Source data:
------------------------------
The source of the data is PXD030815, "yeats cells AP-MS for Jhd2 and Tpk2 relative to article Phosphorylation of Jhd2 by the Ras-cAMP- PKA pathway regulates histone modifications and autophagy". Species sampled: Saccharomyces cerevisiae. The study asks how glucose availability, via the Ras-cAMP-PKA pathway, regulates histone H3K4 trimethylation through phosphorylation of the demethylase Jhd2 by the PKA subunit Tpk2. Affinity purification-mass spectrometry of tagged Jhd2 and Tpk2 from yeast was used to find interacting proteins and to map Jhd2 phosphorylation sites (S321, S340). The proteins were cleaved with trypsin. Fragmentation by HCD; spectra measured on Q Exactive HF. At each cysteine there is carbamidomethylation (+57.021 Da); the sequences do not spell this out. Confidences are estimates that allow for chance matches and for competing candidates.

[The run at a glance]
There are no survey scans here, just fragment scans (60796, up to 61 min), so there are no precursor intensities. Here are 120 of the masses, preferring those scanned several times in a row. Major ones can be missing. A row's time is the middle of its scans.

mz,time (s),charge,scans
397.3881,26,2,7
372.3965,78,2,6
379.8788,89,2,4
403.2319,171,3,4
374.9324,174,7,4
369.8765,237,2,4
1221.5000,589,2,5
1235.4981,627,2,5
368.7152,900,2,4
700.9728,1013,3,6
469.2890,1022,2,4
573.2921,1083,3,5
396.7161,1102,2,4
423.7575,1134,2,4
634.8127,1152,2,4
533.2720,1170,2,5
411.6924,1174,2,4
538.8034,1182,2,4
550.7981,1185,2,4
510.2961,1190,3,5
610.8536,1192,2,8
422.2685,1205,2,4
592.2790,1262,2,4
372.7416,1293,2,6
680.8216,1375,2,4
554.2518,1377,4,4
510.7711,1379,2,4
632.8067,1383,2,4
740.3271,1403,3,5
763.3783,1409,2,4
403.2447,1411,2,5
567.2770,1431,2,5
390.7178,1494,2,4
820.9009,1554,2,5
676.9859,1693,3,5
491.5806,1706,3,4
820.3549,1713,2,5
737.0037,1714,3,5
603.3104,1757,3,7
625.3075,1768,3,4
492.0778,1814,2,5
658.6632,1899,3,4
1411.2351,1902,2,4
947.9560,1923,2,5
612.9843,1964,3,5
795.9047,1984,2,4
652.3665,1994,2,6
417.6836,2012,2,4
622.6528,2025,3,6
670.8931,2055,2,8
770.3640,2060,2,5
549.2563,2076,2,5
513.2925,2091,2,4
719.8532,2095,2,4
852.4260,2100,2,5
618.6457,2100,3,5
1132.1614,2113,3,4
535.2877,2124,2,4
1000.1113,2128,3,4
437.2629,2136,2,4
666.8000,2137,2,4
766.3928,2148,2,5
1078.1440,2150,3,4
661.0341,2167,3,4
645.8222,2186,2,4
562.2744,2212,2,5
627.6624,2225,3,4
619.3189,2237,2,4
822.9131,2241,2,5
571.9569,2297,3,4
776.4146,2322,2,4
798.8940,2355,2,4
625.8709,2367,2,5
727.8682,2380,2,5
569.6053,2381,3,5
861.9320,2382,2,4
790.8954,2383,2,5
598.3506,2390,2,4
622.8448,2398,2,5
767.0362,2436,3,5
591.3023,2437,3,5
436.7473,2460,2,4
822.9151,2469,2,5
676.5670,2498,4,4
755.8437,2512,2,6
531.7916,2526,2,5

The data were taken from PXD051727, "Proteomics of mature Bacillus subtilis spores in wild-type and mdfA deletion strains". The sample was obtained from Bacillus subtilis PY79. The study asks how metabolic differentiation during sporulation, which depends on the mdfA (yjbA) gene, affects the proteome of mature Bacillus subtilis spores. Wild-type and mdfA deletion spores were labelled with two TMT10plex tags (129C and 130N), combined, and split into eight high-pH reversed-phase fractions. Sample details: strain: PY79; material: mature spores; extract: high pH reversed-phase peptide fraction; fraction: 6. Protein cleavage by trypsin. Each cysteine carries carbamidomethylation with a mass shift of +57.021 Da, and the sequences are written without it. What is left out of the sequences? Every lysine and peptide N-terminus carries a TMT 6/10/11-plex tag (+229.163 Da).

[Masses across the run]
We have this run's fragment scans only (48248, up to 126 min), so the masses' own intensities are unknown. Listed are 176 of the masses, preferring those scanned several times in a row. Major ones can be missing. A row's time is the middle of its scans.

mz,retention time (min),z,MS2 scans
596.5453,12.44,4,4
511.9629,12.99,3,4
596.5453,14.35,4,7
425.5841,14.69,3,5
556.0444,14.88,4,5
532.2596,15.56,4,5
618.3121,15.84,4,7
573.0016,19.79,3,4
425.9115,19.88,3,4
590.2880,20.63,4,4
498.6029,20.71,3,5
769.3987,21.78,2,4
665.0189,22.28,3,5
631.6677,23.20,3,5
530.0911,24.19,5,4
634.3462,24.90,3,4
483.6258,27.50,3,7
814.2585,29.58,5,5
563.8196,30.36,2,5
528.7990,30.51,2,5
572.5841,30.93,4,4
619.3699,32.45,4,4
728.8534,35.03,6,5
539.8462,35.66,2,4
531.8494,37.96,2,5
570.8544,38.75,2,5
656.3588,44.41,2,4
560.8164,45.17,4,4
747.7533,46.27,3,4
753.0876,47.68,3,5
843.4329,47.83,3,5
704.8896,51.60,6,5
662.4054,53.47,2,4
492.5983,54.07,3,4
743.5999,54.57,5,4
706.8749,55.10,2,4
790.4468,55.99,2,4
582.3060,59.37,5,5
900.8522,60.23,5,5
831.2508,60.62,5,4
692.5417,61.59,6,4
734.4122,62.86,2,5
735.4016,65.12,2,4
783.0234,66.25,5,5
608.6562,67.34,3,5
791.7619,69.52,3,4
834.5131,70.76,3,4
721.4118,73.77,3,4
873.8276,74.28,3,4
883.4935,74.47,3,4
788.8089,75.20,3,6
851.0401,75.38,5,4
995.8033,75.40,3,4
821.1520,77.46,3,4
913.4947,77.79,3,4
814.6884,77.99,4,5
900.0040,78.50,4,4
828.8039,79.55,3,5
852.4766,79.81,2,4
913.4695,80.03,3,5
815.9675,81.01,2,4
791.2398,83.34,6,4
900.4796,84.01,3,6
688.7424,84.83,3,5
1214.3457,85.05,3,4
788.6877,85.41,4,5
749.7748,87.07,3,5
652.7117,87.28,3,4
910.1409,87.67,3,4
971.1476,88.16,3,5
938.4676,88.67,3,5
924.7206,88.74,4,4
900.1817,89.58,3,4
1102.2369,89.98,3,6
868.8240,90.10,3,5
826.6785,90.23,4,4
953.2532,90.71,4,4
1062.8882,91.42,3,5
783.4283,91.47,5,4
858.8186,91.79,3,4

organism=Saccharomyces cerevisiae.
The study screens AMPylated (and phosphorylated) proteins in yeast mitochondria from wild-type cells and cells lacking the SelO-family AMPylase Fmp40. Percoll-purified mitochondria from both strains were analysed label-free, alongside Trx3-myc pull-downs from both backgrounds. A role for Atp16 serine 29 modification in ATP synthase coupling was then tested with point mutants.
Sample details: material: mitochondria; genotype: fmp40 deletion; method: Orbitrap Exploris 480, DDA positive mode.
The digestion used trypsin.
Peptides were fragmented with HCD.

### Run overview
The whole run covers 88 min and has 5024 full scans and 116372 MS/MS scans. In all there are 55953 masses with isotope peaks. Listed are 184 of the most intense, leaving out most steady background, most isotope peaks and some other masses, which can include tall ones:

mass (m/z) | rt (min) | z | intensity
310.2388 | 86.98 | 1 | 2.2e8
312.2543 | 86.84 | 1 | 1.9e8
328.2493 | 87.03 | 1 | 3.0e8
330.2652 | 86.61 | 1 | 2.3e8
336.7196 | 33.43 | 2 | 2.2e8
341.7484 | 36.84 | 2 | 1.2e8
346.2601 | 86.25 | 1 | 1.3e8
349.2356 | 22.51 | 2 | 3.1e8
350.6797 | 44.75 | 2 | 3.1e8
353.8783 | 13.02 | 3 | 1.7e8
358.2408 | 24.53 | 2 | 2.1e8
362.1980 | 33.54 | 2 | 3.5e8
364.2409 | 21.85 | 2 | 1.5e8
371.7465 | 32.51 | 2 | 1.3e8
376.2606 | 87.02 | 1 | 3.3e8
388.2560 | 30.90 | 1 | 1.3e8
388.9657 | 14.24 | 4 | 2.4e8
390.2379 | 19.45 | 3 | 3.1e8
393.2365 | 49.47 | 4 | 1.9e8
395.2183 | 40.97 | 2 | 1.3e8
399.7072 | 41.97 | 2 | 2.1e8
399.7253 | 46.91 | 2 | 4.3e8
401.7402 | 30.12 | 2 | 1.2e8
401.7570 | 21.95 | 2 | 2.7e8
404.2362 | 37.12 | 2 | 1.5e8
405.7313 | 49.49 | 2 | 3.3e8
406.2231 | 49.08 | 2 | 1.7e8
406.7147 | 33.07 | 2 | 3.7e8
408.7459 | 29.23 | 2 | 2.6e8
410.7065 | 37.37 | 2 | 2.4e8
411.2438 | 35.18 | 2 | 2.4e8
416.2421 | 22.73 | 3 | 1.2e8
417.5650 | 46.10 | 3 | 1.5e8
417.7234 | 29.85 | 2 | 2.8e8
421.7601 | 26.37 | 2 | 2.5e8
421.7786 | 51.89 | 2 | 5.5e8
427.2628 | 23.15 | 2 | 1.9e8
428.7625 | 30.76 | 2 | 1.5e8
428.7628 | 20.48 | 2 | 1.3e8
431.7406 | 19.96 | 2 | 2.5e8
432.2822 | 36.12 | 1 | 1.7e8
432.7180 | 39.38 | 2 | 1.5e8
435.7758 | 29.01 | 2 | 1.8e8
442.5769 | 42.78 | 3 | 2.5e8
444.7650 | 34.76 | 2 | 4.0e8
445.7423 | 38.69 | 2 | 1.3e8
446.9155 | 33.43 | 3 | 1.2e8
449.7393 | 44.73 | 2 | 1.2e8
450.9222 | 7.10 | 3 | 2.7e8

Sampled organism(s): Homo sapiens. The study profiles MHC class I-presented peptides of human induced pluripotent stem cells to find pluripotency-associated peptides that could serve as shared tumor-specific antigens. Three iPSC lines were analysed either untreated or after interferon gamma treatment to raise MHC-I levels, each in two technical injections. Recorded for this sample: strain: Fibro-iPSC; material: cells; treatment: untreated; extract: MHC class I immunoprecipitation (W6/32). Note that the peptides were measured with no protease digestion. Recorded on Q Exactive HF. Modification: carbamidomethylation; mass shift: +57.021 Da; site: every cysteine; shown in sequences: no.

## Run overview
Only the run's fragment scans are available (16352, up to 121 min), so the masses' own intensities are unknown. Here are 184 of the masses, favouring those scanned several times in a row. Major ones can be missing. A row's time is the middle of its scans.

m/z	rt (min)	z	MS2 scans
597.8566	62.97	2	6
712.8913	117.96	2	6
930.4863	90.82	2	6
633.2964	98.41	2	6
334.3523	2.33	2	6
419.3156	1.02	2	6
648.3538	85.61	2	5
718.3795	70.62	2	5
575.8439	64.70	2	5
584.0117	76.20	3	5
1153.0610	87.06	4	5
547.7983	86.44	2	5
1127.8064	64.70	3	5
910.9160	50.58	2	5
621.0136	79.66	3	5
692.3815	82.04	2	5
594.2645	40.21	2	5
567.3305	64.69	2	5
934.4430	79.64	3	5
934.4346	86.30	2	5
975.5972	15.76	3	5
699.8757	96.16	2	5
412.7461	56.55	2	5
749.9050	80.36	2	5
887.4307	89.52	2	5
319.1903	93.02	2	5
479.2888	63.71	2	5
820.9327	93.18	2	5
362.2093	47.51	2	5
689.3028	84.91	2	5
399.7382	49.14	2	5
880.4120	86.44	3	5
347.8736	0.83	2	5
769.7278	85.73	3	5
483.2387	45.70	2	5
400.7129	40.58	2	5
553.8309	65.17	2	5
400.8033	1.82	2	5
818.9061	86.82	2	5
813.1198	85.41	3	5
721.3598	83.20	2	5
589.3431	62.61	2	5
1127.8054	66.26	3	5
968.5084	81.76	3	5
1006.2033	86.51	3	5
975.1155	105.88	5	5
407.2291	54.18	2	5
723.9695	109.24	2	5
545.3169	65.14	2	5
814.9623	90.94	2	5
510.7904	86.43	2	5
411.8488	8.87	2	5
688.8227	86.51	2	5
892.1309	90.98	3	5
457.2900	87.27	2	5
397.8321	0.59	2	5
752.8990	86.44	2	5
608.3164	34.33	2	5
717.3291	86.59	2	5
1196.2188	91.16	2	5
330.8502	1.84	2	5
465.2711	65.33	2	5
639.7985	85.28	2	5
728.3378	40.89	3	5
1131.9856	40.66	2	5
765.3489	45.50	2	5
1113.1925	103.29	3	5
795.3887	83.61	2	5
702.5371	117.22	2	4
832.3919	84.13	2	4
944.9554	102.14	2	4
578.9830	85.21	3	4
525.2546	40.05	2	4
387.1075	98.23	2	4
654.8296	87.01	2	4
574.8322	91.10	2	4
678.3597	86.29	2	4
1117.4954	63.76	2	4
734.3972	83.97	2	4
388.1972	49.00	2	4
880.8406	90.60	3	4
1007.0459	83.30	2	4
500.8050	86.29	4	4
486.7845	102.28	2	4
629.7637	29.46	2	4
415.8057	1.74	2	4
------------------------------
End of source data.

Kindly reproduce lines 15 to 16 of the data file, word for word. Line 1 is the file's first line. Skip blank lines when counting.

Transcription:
469.2890,1022,2,4
573.2921,1083,3,5